In January 1963, the world was on edge.
The recent Cuban Missile Crisis had shown how close we were to Mutual Assured Destruction on a scale never before seen. The arms race of the late 1950’s and early 1960’s had pushed the east and west closer to global confrontation since the end of the Second World War.
Advances in airpower, missiles and submarines were the byproduct of mistrust between the two sides. By 1963, a small number of the 41 for freedom boats were already operation or nearly so.
But more were on the way
From a January 14th Washington Evening Star article:
Navy Seeking $650 Million for A-Subs
By the Associated Press
The new defense budget going to Congress on Thursday will Increase the Polaris missile-firing submarine program toward the $7 billion mark.
The budget is expected to include about $650 million to complete financing of the final six boats in a planned fleet of 41 nuclear-powered Polaris craft.
For the present at least, the Navy apparently is stopping at 41 Polaris submarines —a force due to be fully deployed at sea by 1967.
The Navy’s chunk of the budget for the bookkeeping year starting next July 1 will stress purchase of destroyers and other craft vital to antisubmarine warfare.
Some Navy sources familiar with the still-secret budget figures indicated disappointment. They said they had hoped for a big spurt on modernization of the fleet, but that the funds being allocated will just about enable the Navy to tread water in its struggle against ship obsolescence.
Analysis of figures furnished by the Navy showed that a total of $4.1 billion has been spent or committed so far for construction of Polaris submarines. Another $267.7 million has gone for four special tender ships, missile test vessels, and conversion of a floating dry: dock and a cargo ship that will be used to support a Polaris squadron when it moves into the Pacific.
In addition, the Navy said it cost $1.6 billion for research and development work before the first Polaris sub the George Washington, went on patrol in November, 1960.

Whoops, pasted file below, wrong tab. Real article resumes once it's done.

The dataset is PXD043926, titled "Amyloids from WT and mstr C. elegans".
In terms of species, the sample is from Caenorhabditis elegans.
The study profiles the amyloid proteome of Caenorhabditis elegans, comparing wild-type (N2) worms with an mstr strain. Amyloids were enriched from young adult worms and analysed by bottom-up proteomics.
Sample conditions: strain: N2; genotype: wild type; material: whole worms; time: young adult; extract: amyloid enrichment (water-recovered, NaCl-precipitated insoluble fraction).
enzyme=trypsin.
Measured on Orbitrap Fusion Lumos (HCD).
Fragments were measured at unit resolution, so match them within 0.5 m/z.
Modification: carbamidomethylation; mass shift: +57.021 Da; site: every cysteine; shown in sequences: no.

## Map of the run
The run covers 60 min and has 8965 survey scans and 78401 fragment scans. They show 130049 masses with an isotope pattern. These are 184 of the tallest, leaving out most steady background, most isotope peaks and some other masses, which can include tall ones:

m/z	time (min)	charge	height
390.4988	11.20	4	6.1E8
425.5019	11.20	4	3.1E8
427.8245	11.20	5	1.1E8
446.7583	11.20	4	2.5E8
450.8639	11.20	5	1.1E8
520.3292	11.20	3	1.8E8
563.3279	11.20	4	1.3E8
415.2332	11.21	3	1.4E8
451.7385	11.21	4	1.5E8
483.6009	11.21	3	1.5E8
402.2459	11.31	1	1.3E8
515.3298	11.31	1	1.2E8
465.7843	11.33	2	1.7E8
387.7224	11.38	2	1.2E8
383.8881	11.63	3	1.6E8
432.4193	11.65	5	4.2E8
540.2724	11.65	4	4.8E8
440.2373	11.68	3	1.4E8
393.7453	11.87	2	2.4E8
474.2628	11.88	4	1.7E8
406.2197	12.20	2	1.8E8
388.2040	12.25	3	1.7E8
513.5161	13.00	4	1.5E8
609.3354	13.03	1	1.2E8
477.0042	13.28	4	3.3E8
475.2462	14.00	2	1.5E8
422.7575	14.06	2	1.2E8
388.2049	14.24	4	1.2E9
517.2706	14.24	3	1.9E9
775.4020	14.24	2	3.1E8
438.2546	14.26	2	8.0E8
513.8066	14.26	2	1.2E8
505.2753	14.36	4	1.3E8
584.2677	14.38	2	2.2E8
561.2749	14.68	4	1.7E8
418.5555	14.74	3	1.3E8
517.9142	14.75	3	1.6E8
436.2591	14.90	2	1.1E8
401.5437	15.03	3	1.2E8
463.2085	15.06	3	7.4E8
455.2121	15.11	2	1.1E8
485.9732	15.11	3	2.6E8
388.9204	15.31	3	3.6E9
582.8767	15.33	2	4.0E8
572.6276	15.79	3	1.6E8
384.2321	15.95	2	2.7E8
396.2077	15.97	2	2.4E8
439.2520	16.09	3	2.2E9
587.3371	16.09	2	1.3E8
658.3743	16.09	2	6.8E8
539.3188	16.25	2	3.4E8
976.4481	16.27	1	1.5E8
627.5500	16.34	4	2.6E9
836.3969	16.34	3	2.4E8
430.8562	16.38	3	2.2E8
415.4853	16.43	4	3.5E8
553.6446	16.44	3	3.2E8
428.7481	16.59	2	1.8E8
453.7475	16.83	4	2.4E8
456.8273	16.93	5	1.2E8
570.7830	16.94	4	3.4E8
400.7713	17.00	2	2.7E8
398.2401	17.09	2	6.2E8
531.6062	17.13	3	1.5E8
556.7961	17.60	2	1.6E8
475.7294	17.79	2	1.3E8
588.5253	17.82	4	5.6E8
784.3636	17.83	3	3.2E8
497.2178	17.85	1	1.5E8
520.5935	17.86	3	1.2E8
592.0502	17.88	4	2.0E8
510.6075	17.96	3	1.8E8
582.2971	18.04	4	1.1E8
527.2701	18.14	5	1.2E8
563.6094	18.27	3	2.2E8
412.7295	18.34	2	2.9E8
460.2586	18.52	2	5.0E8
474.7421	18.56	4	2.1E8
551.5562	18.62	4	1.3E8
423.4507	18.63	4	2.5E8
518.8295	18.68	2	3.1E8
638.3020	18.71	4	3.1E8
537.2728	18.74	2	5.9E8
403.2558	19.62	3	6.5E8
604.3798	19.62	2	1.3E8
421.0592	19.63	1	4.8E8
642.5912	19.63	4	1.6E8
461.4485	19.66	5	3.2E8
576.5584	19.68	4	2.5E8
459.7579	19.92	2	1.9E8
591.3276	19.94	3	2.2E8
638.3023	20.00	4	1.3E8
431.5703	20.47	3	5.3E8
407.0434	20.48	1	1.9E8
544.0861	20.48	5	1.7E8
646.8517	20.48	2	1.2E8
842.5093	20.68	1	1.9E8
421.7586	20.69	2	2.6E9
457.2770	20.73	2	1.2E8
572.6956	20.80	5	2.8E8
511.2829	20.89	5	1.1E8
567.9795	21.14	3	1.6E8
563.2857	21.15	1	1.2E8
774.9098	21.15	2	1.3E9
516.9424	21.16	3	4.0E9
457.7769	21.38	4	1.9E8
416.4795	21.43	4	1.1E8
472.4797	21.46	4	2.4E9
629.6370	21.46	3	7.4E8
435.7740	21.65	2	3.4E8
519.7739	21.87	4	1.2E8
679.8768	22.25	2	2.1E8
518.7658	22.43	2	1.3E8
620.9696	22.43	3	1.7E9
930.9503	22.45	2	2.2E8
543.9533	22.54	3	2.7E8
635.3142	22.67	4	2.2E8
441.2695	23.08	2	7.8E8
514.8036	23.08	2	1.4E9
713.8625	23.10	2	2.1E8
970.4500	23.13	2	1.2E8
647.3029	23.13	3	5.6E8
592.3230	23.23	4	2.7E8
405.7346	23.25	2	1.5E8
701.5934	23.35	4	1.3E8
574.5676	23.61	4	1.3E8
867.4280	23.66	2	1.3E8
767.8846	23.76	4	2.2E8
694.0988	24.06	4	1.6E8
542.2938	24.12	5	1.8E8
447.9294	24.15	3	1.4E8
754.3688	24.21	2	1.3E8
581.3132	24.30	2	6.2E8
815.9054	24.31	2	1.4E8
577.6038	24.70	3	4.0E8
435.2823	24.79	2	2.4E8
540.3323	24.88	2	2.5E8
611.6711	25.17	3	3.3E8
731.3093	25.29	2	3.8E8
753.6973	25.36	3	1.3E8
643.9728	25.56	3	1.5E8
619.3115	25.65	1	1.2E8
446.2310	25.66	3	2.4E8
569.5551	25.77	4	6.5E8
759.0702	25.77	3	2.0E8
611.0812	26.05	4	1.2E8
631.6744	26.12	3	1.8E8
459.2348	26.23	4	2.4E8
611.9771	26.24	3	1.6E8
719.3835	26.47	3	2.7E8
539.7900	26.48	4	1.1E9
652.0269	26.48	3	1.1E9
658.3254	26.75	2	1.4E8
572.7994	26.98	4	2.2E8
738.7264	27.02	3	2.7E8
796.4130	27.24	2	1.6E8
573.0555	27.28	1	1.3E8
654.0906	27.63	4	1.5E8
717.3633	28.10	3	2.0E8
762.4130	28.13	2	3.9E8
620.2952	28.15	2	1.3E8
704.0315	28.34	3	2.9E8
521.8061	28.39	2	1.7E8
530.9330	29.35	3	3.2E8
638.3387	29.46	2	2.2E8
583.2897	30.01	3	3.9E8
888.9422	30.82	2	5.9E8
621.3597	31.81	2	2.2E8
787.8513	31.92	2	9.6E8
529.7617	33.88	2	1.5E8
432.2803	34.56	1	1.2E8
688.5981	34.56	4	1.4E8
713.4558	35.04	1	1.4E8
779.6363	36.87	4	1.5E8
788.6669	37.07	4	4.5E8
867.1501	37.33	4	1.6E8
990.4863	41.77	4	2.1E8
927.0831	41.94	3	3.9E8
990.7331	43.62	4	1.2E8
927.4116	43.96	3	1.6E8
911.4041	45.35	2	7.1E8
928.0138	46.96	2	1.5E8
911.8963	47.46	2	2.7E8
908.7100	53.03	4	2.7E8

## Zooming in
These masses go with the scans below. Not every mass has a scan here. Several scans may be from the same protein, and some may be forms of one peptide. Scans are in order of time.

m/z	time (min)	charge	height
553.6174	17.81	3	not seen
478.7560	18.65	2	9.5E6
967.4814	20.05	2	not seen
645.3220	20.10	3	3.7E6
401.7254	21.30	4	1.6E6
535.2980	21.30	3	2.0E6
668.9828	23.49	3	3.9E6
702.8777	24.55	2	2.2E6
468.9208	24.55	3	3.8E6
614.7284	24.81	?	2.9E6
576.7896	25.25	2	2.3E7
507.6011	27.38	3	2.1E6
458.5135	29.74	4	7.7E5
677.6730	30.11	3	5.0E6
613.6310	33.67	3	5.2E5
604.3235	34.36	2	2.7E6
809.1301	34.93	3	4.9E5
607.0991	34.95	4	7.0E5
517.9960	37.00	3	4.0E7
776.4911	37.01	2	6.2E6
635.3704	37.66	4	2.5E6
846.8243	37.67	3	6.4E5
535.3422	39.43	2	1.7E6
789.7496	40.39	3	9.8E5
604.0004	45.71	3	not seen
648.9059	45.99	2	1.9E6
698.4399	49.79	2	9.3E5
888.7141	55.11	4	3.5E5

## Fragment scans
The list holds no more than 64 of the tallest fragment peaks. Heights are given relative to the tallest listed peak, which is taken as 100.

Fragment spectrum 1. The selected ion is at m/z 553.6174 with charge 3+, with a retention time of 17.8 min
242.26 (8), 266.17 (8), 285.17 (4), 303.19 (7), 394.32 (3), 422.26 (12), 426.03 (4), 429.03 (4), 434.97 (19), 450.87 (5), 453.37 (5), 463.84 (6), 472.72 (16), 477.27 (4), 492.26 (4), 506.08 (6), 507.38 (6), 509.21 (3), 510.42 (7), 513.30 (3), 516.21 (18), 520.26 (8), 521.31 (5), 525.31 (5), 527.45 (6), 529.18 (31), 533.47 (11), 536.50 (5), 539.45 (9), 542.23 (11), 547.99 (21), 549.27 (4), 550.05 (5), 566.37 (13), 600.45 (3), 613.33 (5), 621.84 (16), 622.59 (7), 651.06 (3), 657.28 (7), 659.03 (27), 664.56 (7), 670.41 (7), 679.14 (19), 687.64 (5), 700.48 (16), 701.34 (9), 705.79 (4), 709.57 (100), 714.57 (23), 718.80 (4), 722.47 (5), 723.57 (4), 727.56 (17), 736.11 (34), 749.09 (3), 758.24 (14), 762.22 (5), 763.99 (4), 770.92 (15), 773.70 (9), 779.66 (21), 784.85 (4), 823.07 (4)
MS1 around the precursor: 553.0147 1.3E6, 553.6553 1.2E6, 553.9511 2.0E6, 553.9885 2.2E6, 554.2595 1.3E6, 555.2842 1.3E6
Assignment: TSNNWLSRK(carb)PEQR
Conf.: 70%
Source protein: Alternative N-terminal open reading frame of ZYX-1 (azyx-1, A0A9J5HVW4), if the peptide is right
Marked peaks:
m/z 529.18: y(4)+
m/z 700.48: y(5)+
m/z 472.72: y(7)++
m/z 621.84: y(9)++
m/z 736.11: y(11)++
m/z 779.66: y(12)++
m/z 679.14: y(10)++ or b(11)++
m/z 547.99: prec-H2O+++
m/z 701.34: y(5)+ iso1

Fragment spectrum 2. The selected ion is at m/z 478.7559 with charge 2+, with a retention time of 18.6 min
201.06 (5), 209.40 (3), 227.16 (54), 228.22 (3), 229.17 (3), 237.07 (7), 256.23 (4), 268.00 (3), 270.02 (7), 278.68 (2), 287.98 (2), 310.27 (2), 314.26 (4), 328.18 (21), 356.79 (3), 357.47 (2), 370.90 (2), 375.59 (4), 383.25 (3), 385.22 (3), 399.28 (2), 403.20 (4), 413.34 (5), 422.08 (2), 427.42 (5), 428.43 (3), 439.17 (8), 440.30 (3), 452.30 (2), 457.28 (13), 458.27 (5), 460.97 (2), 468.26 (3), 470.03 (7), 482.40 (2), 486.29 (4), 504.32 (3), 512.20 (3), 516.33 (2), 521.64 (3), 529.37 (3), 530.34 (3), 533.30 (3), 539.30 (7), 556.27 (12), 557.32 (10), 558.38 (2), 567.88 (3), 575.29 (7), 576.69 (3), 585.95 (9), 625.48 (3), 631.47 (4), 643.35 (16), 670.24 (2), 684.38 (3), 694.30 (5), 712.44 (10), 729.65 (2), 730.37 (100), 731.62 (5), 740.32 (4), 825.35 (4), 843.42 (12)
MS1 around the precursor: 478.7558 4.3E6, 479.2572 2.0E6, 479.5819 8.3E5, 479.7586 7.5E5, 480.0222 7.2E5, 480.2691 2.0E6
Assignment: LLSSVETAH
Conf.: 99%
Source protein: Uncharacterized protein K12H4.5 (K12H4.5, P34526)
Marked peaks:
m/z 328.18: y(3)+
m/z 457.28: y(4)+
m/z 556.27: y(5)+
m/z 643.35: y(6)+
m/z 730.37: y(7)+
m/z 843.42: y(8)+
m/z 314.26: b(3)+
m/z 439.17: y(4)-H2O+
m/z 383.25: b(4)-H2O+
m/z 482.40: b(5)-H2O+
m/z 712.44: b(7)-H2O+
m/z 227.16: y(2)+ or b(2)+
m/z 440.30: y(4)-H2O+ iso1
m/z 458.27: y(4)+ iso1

Missile Costs Extra
All this does not include the price of Polaris missiles, at $1 million apiece, the expenses of subsequent development operations, crew training and maintenance and other associated costs.
So far, the United States has sent nine Polaris subs to sea. One other is in commission but not yet deployed, and seven have been launched. Another 18 are in various stages of construction.
Beside these 35 boats, the Navy this year received $76.7 million to pay for long-lead Items that will go into the final six Polaris craft. The first three—the George Washington, Patrick Henry, and Theodore Roosevelt—cost about $136 million each. But the next group of six, covered in 1959 appropriations, dropped to an average of 113 million each. The following 10 financed in 1961 carried a price tag of 112 million apiece. In 1962, the cost rose to 116 million for each of 10 subs. And the going rate for six Polaris boats funded this year comes to about $120 million per sub.
Part of the Triad
With all of this new hardware, the public must have been concerned about how safe the systems were. After all a rogue commander or crew could unleash hell on earth and what assurances were there that it would not come to pass?
A comprehensive piece in the Washington Evening Star, January 27, 1963, out lined how many safeguards were in place with the Strategic Air Command. At the end of the article was a shorter explanation about the systems in place on board Polaris submarines.
From the article:
The Navy is equally diligent in controlling its forces. No U.S. submarine may launch any of its 16 deadly Polaris missiles until it has received a coded “Go” message from the Commander in Chief of the Atlantic Fleet, in Norfolk, Va. Three different officers, the captain, the executive officer and the communications officer, must separately decode this message and verify it.